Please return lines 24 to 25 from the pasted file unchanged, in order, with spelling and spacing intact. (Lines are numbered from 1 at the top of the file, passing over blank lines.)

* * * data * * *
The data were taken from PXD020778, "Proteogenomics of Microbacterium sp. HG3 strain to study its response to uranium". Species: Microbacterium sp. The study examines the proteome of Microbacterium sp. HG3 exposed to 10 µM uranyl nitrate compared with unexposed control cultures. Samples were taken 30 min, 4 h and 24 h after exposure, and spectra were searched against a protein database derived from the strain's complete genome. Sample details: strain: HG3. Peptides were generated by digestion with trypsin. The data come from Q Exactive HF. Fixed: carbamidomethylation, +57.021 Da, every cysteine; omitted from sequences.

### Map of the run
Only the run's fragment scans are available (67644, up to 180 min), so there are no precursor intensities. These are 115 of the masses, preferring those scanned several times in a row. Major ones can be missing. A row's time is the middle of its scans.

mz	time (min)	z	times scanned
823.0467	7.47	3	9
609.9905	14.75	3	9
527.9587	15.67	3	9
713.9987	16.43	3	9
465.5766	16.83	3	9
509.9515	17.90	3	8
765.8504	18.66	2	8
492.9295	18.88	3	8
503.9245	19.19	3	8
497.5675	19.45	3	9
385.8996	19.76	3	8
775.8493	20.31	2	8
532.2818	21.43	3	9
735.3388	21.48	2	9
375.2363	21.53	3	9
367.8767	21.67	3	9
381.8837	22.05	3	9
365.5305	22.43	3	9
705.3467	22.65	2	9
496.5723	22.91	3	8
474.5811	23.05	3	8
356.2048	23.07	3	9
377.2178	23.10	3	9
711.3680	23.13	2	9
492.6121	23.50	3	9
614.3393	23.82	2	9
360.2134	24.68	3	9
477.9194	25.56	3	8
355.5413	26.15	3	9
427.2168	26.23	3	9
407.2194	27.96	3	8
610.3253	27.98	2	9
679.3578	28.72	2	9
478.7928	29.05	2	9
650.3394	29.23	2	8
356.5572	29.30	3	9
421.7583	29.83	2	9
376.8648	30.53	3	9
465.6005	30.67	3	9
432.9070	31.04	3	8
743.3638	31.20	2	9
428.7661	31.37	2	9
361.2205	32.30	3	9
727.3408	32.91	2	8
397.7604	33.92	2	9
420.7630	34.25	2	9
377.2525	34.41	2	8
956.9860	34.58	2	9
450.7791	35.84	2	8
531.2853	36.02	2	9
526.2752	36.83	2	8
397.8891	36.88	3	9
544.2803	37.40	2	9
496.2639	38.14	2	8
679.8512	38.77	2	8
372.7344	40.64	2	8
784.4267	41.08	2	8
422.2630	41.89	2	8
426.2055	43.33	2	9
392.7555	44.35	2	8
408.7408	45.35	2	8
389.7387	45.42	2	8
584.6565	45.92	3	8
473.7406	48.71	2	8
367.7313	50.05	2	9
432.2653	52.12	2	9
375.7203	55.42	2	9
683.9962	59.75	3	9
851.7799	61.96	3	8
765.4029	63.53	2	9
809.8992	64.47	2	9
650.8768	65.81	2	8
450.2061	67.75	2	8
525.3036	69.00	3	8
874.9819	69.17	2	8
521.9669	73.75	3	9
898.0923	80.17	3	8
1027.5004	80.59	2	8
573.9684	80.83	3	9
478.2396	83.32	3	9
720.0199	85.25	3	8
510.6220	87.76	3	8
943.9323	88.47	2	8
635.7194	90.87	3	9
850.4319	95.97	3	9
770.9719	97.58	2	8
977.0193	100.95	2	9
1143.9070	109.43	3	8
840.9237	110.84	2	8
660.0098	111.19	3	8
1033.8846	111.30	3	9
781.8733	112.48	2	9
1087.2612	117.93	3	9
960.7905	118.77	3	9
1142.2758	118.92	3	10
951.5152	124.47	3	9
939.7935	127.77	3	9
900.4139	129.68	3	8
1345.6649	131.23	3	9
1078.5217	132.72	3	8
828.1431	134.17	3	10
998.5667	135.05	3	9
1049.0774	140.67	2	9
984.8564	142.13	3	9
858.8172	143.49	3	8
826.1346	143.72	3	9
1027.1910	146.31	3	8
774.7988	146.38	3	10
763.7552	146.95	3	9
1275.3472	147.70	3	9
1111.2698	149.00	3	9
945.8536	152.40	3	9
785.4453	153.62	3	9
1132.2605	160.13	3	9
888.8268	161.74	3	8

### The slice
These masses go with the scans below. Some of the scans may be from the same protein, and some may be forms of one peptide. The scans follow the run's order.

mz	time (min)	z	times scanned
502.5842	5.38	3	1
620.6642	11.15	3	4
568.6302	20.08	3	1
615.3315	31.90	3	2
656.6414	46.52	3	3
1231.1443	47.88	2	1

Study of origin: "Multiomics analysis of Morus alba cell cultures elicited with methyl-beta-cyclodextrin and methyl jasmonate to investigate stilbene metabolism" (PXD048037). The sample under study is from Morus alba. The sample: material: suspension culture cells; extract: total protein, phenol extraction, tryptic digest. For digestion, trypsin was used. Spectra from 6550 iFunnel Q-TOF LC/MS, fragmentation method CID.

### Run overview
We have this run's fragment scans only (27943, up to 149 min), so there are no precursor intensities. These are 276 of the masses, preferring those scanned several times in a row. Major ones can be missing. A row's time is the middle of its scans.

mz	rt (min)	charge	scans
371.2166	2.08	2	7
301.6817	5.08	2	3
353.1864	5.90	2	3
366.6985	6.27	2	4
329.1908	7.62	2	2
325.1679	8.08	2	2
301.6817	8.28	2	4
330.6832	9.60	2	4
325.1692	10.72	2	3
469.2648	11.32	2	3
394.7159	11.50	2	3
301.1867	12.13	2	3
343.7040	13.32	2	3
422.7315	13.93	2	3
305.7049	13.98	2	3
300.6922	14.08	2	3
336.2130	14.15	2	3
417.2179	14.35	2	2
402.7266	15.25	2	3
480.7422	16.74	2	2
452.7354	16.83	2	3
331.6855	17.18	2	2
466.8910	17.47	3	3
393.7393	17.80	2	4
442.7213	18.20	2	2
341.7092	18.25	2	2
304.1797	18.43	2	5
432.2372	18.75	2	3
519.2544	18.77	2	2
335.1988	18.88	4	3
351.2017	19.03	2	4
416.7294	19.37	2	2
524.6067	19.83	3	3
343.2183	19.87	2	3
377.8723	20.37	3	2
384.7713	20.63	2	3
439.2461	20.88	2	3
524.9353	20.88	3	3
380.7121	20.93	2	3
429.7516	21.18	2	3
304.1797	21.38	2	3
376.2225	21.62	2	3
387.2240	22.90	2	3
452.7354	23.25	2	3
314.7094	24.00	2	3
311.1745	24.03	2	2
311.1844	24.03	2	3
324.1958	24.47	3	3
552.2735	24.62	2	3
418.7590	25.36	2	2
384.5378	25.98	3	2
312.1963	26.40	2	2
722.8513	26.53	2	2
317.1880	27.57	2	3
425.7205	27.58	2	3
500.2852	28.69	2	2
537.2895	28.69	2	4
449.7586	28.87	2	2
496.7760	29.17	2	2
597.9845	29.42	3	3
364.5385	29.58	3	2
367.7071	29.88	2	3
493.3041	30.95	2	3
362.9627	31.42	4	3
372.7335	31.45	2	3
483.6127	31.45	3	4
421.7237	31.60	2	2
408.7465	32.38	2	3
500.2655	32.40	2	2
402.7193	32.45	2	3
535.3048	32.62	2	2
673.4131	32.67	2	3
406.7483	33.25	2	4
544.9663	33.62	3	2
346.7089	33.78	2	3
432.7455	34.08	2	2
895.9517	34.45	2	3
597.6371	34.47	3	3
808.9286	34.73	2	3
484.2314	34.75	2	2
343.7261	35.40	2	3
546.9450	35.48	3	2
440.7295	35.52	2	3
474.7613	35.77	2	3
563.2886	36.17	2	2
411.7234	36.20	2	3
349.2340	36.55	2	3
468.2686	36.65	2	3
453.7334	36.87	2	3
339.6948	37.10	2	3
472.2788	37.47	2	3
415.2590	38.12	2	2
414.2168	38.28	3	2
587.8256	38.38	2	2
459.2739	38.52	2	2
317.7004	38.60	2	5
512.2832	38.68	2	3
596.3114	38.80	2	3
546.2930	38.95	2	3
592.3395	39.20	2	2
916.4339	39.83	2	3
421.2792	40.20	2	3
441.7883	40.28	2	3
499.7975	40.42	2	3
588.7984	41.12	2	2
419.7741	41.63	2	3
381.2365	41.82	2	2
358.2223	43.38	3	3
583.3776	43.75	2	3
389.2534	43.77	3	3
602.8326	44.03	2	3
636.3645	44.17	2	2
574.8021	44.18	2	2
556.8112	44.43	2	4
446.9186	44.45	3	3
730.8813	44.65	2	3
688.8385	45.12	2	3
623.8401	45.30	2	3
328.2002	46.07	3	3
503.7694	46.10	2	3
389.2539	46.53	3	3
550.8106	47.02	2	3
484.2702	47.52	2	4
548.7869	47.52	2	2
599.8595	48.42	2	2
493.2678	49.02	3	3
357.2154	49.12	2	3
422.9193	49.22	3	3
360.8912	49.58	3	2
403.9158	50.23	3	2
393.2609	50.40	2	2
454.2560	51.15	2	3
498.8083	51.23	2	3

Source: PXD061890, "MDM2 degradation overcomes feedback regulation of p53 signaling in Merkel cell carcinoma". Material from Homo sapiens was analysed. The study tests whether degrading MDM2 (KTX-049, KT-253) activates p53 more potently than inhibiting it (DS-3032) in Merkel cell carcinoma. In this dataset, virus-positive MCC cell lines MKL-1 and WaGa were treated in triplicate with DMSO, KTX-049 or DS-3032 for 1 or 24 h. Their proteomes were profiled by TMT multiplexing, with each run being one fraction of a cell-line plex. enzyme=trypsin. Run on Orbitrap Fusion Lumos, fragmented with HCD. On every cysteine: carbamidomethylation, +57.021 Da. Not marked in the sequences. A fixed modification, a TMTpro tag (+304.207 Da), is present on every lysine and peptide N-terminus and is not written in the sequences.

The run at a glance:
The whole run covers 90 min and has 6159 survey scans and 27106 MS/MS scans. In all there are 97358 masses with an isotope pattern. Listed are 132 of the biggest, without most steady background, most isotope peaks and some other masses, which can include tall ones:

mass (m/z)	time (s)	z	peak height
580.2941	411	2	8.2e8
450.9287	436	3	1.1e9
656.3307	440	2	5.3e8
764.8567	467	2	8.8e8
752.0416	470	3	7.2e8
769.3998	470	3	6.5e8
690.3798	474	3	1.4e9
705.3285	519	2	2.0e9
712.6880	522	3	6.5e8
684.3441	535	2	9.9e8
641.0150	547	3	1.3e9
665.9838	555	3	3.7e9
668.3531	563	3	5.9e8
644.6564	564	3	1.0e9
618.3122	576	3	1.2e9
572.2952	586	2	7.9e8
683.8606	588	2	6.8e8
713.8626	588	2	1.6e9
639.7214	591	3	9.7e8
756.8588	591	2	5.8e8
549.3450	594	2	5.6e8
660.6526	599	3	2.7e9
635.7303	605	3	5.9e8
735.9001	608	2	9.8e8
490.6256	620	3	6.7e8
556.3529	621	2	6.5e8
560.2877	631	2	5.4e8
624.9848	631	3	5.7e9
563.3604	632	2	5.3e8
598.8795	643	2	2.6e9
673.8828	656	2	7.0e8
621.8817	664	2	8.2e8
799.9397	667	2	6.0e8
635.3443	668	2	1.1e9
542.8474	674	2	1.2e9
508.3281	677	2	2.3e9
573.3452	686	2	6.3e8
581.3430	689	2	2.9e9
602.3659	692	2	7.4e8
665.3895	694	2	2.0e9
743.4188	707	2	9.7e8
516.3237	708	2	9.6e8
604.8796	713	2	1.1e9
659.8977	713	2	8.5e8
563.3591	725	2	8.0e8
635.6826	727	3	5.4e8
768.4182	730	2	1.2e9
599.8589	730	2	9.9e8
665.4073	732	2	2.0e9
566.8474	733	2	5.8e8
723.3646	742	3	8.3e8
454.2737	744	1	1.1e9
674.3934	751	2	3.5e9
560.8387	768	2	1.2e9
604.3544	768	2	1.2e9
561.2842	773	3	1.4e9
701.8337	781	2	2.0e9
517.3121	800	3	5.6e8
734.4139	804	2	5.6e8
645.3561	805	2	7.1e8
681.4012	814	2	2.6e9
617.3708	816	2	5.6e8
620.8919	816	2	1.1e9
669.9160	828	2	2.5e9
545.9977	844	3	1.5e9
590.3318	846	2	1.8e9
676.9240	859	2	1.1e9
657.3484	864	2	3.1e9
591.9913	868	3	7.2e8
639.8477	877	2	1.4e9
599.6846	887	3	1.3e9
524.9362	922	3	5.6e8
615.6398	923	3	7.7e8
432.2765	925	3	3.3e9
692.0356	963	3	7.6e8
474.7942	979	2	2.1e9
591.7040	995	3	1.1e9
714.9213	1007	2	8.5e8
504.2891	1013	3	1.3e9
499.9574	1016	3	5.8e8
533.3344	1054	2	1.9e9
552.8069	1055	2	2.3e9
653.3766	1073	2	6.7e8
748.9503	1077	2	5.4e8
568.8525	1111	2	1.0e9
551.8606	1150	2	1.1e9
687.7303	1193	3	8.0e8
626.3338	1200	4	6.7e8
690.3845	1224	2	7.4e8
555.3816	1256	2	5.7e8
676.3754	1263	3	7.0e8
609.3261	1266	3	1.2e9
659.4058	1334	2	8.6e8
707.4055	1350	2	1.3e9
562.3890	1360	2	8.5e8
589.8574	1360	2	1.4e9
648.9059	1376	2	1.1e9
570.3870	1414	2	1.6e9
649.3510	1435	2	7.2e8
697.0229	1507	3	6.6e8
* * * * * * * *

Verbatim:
496.5723	22.91	3	8
474.5811	23.05	3	8